A lot of my stuff is like that and it just happens. It happens in Ween, too. Ween does a song called “Poopship Destroyer” that’s like two and a half minutes on the record. I had no idea that was going to become an hour-long song 25 years after we wrote it, but it is. So no, we don’t keep that in mind, but we know. I’ll say something at the end of a session like “man, I can’t wait to get my teeth into this on stage.”
You’ll be at Tipitina’s, which is another pretty famous New Orleans venue. Does this city mean something to you as a musician?
Yeah, of course. It’s the greatest fucking music city in the world. It means something extra. There’s New Orleans and there’s everything else. It’s funny because I just did an interview with a dude from Austin and I told him the same thing. There’s three music cities in the world: Nashville, New Orleans and Austin. Being from there, you better fucking play your ass off. If you’re in a band and you’re saying you’re from fucking Nashville, I expect greatness out of you. You better be able to fingerpick and burn some guitar. You’re from New Orleans, you better fucking have your shit together.
My favorite New Orleans artist that’s alive, other than The Meters, is my buddy, Alex. Alex McMurray. I’ve been friends with Alex since his band, Royal Fingerbowl, opened for us on the Mollusk tour in ’96 and we became brothers for life. That was the most fun fucking tour. Ask him about it if you ever see him. Alex knows his music. It’s all in there and it’s his own, but it’s New Orleans music. I don’t think Alex could exist if he lived anywhere else. And that’s an example of the quality of musician that I expect to come from that town. So when we come and play there, we are definitely on holy ground and we know it. It doesn’t matter what club it is, in that city, we’re bringing our fucking A game. There’s just no doubt about it. Bullshit walks in that town, musically, as far as I’m concerned. If I walk into a bar in New Orleans and there’s a shitty band playing, I am out of there because there is no excuse for it. You should see great bands all the time.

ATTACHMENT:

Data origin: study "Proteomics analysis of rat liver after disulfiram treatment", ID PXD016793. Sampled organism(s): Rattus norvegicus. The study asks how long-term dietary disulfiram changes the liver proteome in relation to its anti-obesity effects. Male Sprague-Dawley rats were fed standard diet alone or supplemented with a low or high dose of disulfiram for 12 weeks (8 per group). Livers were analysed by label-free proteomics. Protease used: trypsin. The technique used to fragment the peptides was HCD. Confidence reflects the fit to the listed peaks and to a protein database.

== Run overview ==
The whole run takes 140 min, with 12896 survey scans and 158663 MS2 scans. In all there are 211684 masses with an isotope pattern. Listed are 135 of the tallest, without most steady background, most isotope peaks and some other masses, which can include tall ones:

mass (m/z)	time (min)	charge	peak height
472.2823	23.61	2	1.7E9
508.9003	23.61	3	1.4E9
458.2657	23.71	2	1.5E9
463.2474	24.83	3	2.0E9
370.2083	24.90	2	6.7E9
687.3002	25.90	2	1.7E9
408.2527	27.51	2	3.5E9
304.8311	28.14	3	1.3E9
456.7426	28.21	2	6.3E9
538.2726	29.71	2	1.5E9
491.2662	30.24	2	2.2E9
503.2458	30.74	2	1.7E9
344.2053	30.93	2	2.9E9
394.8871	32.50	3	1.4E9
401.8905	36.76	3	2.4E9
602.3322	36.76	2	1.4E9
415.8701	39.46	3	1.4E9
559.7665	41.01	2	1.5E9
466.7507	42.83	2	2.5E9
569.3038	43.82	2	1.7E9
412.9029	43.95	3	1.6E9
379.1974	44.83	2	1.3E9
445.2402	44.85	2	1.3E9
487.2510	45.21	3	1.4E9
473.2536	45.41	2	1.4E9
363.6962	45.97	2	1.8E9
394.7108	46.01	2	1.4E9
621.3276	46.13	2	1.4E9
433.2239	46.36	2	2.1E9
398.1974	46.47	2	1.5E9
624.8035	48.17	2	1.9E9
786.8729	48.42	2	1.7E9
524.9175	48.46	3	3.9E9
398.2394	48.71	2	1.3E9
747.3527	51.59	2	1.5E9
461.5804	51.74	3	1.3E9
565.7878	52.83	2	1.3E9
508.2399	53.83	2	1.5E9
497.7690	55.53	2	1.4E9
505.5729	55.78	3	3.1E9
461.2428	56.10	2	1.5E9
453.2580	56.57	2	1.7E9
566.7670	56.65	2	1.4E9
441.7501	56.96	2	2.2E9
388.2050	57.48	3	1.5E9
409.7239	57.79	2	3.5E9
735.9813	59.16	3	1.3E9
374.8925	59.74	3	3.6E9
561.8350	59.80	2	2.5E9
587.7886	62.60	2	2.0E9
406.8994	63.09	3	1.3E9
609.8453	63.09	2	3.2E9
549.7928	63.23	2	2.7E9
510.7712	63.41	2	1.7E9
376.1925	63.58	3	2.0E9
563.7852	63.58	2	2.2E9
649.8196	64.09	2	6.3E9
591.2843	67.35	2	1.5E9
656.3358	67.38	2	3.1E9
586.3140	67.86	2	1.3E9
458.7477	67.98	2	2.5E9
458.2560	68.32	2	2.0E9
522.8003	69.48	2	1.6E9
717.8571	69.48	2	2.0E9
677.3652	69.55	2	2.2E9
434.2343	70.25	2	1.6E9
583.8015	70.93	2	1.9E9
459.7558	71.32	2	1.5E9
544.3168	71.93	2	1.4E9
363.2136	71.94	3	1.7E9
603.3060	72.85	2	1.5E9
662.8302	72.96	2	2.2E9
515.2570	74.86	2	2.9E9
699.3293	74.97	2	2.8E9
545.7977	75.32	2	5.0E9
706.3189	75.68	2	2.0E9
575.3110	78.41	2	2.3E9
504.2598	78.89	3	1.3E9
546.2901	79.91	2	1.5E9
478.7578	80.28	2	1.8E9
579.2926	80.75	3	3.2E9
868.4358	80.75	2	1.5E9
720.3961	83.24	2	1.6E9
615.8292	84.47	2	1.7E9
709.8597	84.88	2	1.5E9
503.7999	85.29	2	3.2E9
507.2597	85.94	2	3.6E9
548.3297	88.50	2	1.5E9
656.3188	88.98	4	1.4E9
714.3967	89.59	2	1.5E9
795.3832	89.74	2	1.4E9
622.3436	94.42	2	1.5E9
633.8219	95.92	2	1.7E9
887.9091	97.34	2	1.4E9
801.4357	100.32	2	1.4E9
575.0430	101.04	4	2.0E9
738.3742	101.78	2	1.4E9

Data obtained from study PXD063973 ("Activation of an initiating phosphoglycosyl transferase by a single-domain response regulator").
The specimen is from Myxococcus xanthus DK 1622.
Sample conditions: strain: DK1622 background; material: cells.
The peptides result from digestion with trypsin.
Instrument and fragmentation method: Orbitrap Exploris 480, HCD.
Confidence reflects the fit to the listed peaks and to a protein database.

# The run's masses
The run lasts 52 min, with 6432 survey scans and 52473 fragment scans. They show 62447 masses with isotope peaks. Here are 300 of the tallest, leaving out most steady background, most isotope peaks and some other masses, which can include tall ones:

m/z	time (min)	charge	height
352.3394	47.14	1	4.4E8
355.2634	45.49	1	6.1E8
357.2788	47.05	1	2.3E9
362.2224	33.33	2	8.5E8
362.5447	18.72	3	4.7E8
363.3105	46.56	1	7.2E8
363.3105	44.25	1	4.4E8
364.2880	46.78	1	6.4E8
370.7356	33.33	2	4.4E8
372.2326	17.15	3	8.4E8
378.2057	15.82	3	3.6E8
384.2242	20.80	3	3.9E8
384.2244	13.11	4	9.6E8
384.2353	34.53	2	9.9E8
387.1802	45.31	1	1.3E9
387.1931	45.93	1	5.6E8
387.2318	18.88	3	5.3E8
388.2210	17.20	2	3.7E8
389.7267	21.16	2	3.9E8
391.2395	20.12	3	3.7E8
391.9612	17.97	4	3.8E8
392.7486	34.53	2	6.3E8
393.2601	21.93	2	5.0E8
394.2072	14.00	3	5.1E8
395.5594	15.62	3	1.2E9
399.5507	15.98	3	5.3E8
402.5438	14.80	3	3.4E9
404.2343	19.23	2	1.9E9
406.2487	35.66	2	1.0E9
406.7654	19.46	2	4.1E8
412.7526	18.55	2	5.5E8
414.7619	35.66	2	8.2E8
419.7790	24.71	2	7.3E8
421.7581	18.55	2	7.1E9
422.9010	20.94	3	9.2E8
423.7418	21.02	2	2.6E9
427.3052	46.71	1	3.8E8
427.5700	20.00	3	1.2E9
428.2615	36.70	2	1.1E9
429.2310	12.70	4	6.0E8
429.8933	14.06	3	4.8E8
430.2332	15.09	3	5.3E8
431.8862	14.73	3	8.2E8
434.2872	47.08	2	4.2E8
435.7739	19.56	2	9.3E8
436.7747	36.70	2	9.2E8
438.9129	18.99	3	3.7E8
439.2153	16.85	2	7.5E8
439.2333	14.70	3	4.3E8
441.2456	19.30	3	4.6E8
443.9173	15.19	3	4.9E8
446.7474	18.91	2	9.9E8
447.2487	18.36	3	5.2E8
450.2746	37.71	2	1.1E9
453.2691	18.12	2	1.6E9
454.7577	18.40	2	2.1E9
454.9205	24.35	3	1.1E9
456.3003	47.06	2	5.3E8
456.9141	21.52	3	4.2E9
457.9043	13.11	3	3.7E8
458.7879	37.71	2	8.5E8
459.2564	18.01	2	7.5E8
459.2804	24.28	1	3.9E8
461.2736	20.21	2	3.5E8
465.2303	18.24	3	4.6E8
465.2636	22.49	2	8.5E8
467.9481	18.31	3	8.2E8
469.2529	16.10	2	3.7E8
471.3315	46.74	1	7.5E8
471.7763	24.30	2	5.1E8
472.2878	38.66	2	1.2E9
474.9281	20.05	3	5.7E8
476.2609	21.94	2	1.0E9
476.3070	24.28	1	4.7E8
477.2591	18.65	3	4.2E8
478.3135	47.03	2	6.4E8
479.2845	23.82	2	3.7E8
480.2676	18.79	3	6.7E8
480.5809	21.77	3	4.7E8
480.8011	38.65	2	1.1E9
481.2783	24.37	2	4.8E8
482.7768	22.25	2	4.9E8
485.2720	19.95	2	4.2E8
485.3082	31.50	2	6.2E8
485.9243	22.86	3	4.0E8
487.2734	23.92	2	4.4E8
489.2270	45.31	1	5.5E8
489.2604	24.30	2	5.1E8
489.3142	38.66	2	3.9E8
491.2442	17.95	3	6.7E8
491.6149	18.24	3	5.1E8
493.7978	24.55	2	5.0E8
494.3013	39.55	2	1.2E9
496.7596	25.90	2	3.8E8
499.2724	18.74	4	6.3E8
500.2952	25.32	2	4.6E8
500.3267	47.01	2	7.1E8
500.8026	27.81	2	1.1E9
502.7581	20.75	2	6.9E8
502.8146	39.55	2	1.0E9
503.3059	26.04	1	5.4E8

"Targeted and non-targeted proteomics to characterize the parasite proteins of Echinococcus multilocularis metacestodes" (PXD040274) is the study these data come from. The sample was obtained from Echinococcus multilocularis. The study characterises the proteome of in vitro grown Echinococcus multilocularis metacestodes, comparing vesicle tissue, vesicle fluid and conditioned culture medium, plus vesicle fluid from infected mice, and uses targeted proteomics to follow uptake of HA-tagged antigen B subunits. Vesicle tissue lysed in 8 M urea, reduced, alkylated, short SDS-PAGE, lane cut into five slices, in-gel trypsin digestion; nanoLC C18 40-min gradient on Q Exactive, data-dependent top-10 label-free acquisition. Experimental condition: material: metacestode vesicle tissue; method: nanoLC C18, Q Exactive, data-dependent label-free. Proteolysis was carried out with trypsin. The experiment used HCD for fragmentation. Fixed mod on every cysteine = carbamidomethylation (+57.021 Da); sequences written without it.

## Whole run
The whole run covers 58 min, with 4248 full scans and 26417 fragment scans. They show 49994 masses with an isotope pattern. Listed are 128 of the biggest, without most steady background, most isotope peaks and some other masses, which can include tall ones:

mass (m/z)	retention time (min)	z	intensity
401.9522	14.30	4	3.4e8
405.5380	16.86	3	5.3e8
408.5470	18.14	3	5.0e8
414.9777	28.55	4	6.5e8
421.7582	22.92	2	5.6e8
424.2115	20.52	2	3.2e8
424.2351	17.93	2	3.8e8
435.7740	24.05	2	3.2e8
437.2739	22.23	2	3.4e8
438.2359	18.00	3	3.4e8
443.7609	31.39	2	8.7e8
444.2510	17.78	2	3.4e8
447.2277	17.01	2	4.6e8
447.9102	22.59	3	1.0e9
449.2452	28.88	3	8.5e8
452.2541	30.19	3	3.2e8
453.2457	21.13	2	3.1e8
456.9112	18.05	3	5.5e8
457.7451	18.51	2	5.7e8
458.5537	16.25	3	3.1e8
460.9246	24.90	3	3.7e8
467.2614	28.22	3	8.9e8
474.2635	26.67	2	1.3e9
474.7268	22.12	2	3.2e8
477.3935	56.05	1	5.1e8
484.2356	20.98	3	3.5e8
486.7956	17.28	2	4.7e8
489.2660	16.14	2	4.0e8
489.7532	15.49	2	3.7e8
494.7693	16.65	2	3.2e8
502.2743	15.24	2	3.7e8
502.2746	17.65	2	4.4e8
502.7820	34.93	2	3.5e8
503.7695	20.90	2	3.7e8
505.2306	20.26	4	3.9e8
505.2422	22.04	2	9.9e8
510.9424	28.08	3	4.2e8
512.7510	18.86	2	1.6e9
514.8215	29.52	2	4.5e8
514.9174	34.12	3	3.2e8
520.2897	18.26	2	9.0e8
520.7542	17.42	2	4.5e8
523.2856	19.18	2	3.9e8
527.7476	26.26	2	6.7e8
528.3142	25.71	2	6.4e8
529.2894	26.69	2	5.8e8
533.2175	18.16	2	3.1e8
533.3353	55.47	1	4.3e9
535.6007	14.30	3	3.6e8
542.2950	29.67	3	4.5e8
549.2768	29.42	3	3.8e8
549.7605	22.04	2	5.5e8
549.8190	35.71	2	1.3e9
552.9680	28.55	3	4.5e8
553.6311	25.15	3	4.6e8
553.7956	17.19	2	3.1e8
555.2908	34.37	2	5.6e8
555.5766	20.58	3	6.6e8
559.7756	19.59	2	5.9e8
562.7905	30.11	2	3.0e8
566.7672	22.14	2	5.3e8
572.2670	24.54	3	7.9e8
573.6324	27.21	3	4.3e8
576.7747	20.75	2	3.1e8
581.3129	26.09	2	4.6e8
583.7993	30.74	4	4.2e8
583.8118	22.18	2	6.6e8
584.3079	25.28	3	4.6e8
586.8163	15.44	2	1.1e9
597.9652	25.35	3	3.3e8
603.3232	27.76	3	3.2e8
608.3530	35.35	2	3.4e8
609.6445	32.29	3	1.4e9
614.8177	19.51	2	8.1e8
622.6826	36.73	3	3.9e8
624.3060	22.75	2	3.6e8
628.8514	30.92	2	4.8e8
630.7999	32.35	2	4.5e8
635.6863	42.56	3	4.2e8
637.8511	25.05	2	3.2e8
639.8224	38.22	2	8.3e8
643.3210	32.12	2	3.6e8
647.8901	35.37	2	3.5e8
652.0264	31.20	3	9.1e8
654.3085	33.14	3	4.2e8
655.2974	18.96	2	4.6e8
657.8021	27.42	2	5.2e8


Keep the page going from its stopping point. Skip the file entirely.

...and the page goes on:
A couple years back when I was writing for jambands.com, we wrote about a TV show that you were working on with Les Claypool about charter fishing. Whatever happened with that? Can we expect that sometime down the road?
That’s really weird that we promoted that so heavily and then just never followed up on it to tell the public what happened. We shot a pilot episode of it and it was really, really good. And then I got busy with the Dean Ween Group. Ween got back together, and I just got really busy. Les does a lot of shit, man. He’s a hard-working dude. He’s got a line of bass guitars. He’s got a vineyard. He’s got a soda company. He’s got Primus and all the other bands that he plays with, but he’s just one of the busiest people. But we did it, and we knew we could get our own fishing show without even filming anything. NBC Sports Network or Esquire, whatever. Some station will do it, but we don’t want that. We want to be next to Anthony Bourdain. That was our goal. If we’re going to do this, we want to be on a real network and then we’ll do what we’re going to do because following us around on tour is not going to work. I don’t want to do a TV show now, touring is fucking hectic enough. You know how much work goes into that? To have to do that every day on top of touring? And with fishing you have to get up at 4am. It’s impossible.
It was funded by Matt Stone from South Park, so we had everything going for us, but we just chose not to do it. We saw the reality of it, to do it the way we wanted to do it. But it was perfect on paper. It would be incredible to watch. We would do all the music for it. We’d jam on every episode in the local dive bar in the town we’re fishing in. But it’s a tremendous sacrifice, especially when you have new shit going on. If I was doing nothing else, I would do that show with Les, but both of us are plenty busy without it. So I do have one episode. I’m sitting on it. I never got an answer, but I asked, because we have the same manager, I said “ask Les if I can put this thing online? Are we done with this?” And the manager was like, well I wouldn’t just completely give it away just yet. So, we did it. We did it, and it was great. We did the music for it. We jam on the boat and catch fish, but we just sort of deep-sixed it.
The Dean Ween Group will perform at Tipitina’s at 9pm on Wednesday, February 1. Tickets for the show are still on sale.